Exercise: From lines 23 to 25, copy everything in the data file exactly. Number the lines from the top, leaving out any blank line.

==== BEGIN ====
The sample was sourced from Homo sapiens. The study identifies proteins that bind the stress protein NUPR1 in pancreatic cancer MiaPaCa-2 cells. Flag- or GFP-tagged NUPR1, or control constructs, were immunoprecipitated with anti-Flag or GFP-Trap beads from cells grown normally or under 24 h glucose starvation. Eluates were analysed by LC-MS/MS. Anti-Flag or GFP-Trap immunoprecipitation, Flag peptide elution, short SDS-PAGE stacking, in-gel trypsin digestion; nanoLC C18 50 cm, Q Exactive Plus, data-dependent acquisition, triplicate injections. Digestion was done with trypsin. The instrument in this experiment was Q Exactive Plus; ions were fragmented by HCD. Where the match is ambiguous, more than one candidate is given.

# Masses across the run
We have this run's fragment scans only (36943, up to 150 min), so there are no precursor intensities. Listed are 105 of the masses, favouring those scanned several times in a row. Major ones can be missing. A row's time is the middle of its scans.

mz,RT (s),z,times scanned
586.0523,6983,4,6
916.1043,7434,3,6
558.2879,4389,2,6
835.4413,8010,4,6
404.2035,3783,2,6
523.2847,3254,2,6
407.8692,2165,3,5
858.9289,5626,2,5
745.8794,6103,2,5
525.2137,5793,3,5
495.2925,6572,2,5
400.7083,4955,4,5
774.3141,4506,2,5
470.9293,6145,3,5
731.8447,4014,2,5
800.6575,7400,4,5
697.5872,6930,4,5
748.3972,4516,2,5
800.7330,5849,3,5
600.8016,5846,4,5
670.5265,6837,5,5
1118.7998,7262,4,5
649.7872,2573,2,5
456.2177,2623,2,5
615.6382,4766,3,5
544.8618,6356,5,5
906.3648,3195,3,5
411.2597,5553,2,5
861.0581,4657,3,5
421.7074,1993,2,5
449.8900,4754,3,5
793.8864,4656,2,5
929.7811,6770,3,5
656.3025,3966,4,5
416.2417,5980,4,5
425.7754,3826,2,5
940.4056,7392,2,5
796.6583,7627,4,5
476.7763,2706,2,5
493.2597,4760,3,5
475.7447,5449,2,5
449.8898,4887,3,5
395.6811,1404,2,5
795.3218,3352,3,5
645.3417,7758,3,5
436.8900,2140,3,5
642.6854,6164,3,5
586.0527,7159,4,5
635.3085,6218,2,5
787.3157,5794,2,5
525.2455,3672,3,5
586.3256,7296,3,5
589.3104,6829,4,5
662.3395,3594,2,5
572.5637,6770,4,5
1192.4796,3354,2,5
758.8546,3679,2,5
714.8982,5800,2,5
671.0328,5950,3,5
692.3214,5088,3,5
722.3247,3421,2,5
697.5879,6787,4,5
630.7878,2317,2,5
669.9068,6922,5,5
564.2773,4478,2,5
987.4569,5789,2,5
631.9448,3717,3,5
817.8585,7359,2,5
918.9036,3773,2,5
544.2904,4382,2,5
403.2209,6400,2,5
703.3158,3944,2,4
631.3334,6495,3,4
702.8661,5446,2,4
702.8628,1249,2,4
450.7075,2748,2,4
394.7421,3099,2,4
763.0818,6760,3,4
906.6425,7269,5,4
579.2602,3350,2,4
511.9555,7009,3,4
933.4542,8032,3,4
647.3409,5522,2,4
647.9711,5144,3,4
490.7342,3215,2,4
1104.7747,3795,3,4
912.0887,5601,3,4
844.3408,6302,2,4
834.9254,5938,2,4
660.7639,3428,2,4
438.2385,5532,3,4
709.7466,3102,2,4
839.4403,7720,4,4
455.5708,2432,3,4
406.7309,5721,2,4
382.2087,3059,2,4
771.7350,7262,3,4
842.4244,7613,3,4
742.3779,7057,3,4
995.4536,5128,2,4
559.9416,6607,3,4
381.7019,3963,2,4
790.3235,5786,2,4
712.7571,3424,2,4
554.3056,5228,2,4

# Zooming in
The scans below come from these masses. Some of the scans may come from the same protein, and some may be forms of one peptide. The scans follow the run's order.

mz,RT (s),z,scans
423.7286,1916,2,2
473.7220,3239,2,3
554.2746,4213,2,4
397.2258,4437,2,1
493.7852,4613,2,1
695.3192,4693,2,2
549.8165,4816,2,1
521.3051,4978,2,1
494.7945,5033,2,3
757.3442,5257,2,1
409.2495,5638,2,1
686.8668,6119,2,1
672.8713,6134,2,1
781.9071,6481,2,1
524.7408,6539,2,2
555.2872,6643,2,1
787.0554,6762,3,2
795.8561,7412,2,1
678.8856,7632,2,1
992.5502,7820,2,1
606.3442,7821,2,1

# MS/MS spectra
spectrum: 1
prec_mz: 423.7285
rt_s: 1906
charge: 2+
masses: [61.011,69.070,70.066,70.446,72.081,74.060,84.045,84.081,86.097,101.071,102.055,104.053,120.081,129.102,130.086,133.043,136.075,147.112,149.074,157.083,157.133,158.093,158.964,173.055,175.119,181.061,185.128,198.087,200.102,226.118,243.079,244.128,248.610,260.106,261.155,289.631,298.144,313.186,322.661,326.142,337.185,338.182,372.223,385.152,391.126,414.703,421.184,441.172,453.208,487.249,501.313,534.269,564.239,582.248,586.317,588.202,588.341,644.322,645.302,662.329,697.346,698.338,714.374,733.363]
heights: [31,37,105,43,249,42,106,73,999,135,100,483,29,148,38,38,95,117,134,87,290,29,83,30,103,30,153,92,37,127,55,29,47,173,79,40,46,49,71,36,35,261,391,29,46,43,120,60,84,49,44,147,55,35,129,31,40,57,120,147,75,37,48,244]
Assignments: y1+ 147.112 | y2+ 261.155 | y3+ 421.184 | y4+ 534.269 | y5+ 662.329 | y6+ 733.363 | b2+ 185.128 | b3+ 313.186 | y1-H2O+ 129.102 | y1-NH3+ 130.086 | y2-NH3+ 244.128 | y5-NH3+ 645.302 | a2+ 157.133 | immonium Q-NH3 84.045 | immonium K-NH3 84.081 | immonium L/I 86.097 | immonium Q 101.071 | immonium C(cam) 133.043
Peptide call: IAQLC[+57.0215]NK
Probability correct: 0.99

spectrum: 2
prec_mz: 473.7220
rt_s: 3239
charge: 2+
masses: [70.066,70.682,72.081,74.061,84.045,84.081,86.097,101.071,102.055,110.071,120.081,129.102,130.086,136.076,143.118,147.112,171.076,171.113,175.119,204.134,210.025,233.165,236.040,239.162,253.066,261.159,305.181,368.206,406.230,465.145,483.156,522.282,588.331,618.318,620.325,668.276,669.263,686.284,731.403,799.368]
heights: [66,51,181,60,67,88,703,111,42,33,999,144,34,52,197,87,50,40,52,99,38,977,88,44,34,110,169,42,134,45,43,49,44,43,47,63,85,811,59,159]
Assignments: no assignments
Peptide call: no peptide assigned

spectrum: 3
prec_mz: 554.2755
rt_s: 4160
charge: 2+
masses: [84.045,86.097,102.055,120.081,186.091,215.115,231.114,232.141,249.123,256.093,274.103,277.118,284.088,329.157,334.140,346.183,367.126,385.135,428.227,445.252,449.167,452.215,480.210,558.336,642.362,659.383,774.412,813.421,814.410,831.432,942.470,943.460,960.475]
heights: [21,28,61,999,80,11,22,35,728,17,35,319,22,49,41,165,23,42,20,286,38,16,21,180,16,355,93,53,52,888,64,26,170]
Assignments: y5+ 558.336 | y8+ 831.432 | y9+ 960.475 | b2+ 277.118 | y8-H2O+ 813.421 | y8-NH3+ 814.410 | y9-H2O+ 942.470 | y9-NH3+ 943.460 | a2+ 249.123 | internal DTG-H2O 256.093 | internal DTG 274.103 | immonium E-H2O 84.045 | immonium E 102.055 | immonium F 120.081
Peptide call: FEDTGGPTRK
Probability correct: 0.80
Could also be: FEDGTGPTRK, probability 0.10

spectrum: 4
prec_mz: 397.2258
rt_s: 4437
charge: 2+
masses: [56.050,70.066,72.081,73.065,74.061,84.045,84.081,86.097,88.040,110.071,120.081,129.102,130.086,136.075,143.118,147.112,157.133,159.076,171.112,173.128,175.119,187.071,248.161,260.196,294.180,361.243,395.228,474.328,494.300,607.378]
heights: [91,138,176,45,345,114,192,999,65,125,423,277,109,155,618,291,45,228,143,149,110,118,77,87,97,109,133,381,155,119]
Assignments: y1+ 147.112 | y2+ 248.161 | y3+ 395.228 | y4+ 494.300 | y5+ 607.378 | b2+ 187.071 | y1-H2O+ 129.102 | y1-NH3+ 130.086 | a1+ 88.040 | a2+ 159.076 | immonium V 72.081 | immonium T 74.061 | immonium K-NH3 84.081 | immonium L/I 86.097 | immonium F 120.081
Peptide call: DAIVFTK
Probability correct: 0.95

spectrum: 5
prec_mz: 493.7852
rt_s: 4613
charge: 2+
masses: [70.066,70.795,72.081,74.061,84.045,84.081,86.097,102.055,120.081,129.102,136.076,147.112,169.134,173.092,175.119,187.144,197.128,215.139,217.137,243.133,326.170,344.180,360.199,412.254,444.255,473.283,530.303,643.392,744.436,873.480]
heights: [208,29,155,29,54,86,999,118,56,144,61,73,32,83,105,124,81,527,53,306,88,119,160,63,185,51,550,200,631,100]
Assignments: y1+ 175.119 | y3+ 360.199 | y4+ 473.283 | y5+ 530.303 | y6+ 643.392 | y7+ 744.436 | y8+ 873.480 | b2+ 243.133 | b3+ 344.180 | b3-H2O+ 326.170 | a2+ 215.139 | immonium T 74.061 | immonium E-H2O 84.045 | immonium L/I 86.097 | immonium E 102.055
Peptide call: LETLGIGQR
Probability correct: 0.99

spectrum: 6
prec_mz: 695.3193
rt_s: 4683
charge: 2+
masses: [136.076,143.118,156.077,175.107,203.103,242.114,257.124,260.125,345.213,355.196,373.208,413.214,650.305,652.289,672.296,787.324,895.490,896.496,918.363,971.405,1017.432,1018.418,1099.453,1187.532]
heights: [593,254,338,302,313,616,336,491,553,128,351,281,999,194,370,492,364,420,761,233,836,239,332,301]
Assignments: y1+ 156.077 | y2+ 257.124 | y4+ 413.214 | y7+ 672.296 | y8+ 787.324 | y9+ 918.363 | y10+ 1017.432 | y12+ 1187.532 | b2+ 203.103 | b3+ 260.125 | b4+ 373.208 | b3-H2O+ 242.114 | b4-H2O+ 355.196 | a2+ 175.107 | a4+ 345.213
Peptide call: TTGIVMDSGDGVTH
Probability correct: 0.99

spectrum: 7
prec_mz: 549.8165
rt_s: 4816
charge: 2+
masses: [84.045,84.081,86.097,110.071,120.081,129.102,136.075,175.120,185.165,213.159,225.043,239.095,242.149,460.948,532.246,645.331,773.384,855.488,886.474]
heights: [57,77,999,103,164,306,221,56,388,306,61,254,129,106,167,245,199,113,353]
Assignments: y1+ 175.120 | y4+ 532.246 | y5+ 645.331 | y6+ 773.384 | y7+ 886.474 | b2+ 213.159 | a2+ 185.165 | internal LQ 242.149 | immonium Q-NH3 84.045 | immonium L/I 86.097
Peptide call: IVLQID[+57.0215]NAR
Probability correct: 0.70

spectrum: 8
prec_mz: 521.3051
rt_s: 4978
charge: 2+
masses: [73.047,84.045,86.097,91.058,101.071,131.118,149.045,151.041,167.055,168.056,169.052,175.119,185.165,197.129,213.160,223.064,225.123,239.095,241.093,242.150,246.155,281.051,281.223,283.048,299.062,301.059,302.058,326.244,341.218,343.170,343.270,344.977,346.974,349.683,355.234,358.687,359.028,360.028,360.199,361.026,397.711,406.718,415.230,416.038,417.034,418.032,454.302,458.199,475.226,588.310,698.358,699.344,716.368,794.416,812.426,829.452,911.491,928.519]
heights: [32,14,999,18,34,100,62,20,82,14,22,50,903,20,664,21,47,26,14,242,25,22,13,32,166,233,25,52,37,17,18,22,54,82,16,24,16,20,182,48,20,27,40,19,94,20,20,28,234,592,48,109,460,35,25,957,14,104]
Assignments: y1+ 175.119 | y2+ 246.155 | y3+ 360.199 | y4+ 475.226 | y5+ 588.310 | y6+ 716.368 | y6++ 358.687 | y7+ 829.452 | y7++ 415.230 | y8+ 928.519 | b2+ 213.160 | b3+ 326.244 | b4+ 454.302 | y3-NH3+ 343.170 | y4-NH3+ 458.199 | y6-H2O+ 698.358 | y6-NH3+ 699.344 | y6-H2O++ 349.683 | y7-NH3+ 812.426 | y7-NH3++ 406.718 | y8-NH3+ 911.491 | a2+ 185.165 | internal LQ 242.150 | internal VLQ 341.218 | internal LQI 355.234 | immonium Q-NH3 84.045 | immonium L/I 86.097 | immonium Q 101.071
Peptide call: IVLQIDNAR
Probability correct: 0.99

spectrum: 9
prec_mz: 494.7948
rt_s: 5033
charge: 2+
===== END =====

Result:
800.7330,5849,3,5
600.8016,5846,4,5
670.5265,6837,5,5